Conversations with Caribbean authors who motivate, educate and empower-a Black History Month special series.
On my current Facebook Live Series, Breaking Barriers–Caribbean Authors Who Motivate, Educate and Empower, I am fortunate to have the opportunity to have conversations with minority authors of Caribbean backgrounds. This series is my contribution to Black History Month, yet it is so much more than that. It’s about showcasing talent while providing strategies for overcoming obstacles in life, and empowering others to break through the barriers that impede their path to success. The selected authors, have such amazing stories and journeys to share.
This review focusses on “Do Great Exploits–Saying Yes to Your Dreams When It Is Easier to Say No” written by H. Michelle Johnson. As life would have it, Michelle and I were best friends during our childhood and early teen years. We possess splendid memories of attempting to write songs and music together; the beginning of our aspirations for the skill. Like most friendships, life interrupts, we spread our wings, we lose connections, and in that time, we grow and sometimes reconnect. Michelle and I reconnected a few years ago and maintained our friendship, even being miles and time zones apart. I am especially proud of her accomplishments as an author and was ecstatic when she agreed to meet with me for a one-to-one conversation about her first book.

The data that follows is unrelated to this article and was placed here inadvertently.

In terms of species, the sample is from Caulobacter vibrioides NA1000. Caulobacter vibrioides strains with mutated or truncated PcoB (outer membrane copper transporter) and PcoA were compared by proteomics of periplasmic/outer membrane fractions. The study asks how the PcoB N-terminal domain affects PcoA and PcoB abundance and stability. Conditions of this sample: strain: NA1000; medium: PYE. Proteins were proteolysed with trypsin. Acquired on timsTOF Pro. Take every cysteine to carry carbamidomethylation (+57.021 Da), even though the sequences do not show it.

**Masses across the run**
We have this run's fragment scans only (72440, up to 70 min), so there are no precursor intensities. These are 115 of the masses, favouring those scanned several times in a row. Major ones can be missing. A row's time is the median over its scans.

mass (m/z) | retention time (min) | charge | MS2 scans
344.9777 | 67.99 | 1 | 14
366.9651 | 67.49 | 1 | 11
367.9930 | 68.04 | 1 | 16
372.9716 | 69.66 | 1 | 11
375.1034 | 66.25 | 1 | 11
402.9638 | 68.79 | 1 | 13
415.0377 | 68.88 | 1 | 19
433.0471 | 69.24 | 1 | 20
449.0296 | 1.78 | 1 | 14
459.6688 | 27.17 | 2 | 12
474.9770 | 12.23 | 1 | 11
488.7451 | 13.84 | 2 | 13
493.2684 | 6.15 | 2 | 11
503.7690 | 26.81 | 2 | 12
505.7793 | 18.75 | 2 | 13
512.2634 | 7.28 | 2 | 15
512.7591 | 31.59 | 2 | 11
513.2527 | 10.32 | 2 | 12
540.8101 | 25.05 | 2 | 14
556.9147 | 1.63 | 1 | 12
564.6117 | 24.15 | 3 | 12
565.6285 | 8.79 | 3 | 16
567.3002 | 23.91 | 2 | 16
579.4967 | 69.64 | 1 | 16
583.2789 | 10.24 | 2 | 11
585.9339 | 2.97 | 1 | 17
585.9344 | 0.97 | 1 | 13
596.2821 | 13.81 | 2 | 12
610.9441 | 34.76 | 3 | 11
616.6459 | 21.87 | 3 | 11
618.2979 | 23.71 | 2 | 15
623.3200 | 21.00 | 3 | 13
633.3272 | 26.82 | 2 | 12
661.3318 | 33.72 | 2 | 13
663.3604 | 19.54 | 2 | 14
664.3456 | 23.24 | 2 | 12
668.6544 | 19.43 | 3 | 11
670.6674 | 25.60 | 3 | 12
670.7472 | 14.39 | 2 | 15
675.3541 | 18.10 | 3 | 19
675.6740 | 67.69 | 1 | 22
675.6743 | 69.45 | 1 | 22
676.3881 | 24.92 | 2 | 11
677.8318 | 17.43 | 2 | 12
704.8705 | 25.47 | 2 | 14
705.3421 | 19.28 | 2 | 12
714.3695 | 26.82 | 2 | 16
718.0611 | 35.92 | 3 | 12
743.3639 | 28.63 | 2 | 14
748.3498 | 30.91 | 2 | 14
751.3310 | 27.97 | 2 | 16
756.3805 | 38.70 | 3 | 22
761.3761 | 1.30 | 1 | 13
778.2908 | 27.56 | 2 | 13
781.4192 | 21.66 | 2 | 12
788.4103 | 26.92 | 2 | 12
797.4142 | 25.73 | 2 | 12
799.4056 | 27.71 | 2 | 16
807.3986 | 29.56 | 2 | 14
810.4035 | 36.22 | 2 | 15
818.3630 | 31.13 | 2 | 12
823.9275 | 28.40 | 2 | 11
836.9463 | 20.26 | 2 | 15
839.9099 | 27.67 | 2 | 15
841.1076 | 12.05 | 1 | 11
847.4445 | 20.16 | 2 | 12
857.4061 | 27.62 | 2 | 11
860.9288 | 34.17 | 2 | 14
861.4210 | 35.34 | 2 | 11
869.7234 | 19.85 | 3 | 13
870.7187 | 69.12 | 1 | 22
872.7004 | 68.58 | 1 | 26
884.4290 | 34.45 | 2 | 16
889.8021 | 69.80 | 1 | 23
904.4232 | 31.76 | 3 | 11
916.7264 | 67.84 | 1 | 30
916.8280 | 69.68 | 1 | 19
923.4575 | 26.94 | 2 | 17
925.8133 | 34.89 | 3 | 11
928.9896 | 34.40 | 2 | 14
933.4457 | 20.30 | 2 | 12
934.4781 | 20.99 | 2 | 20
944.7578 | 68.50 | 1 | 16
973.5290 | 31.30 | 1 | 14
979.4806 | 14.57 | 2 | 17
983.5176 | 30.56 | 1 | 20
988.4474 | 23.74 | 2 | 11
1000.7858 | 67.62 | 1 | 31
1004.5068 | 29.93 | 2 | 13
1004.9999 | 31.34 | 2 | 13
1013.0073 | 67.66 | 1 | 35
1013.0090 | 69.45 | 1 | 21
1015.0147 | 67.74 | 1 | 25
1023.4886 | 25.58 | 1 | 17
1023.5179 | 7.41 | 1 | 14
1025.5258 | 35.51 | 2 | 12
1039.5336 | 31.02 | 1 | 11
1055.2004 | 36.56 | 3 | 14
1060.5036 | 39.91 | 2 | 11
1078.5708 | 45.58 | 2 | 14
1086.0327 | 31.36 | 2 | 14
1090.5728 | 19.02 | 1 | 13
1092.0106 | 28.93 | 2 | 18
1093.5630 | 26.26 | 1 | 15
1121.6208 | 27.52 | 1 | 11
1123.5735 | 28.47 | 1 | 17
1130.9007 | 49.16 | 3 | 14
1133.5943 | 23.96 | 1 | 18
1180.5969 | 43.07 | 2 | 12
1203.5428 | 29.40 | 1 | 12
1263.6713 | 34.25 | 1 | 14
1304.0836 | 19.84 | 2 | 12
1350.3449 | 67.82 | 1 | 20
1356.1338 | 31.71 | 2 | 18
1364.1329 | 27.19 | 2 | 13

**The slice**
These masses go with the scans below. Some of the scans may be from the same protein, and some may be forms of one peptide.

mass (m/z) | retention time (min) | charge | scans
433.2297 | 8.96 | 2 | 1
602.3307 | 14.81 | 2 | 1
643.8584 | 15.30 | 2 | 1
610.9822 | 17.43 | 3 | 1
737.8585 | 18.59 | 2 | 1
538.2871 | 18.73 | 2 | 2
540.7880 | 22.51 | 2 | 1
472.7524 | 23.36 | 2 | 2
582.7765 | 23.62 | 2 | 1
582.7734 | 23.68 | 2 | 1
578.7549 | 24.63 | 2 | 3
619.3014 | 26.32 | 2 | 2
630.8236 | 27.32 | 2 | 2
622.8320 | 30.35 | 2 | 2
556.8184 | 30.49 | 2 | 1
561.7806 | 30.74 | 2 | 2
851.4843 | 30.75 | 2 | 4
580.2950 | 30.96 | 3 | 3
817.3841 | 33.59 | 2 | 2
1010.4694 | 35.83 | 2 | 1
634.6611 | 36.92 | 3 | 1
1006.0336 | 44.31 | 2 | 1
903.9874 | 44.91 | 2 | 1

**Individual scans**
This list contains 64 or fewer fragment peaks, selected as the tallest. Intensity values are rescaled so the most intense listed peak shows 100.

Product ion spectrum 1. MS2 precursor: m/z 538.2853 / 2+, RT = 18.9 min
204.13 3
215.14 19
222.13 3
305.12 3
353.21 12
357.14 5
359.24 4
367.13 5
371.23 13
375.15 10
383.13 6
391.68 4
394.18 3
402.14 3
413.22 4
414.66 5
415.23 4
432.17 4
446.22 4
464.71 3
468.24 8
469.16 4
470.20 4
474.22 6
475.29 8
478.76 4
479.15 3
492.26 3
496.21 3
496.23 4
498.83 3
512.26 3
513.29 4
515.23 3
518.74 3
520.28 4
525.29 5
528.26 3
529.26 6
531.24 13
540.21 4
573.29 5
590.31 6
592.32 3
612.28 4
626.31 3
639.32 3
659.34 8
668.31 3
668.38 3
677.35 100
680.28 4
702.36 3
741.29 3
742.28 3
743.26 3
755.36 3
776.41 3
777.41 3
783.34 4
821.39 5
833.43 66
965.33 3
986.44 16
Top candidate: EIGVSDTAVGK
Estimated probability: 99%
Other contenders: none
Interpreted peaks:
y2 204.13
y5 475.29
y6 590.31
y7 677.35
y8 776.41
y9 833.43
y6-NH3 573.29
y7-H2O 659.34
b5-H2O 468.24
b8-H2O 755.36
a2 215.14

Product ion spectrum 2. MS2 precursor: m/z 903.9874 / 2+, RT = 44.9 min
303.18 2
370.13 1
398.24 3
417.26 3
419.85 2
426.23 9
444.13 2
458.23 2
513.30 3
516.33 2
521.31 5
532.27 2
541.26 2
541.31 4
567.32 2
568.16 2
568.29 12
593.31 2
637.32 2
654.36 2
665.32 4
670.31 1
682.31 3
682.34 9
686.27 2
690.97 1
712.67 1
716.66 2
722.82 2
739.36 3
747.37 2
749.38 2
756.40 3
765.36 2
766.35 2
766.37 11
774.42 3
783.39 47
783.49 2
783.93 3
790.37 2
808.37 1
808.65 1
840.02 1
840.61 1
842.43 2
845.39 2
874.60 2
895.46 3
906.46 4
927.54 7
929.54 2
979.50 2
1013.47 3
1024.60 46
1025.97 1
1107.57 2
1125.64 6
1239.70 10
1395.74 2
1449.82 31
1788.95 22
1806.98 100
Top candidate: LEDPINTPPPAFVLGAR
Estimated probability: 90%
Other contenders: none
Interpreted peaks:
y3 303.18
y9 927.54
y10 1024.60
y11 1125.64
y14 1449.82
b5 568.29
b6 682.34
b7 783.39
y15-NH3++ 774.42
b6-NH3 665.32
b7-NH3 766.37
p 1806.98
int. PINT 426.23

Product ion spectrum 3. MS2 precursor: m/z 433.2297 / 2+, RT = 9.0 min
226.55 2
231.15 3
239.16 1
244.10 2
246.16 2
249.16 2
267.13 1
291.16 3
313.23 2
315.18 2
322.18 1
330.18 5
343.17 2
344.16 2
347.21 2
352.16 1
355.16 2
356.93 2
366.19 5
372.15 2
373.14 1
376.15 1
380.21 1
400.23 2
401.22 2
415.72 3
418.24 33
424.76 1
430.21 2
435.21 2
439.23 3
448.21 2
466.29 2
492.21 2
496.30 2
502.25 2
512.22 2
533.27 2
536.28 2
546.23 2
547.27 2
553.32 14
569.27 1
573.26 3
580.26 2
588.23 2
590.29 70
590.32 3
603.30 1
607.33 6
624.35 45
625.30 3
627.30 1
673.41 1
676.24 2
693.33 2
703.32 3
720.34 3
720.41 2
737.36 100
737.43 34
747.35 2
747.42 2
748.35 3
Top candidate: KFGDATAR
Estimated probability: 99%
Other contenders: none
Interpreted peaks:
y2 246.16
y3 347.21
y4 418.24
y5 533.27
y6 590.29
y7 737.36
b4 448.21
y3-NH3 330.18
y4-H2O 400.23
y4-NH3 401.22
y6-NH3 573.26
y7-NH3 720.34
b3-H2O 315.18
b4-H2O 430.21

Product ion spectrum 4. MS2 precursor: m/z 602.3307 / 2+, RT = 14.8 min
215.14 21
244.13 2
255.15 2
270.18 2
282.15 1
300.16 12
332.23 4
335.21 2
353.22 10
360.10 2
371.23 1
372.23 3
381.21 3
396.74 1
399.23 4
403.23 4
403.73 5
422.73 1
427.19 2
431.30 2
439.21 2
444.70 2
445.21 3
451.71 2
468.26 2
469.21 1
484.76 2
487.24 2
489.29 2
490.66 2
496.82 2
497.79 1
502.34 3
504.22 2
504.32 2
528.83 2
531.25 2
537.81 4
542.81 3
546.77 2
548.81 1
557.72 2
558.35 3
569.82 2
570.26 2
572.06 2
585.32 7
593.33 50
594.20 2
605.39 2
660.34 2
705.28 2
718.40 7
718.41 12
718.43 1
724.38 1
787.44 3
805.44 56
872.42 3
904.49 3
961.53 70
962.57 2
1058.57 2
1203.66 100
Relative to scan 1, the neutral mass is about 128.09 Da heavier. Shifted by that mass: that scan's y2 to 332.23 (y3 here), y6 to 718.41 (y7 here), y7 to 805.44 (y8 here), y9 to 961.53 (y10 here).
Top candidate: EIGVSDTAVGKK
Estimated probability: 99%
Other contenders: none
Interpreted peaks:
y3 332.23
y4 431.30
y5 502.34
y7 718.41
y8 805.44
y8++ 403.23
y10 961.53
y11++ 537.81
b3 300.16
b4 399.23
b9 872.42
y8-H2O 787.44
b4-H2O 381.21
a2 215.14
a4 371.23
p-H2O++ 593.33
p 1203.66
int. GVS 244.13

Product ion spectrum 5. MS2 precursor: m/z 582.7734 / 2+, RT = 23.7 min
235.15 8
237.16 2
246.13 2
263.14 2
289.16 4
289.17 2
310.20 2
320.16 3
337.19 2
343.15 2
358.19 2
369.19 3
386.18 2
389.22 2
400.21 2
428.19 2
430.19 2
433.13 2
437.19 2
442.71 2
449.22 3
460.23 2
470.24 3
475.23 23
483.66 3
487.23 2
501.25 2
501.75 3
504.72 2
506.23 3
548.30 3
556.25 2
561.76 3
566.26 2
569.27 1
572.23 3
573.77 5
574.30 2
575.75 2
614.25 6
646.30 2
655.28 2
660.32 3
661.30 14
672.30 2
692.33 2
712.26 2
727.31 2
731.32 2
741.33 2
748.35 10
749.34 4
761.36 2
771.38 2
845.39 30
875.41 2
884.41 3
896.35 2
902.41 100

Michelle explained that she began writing feature articles which were published in online and print magazines. This is where she really started getting her feet wet in the field of writing. From there, she launched into writing her first book, hosting a podcast called, Women 101, and now does group talks with young adults and women.
“Do Great Exploits–Saying Yes to Your Dreams When It Is Easier to Say No” is a book for someone who is passionate about self-development or who is on a self-discovery journey. The book speaks about discovering one’s purpose in life and shows you how to go about doing that. As Michelle aptly says, it is about discovering your “It” and connecting it to your “Why”. The book, which is set out in three parts, helps the reader to connect the dots by using the simple principles that are outlined.
From very early in the book, Michelle identified five reasons for knowing and living one’s purpose. These reasons are cited as:
1) It brings clarity
2) Gives you direction
3) Keeps you focused on the big picture
4) Can prolong your life
5) Makes you effective and creates a life of impact
Personally, I used the book like a workbook and it has been a substantial source of motivation for me. Michelle artfully wove the stories of some of her favourite Biblical figures into the fibre of the text. She adopted their narratives as examples of how we, too, can do great exploits by applying the principles practiced by these simple, but well-known characters. While reading through the book, you may see yourself in one or more of the figures depending on the roles you play in life and the journey that you are on.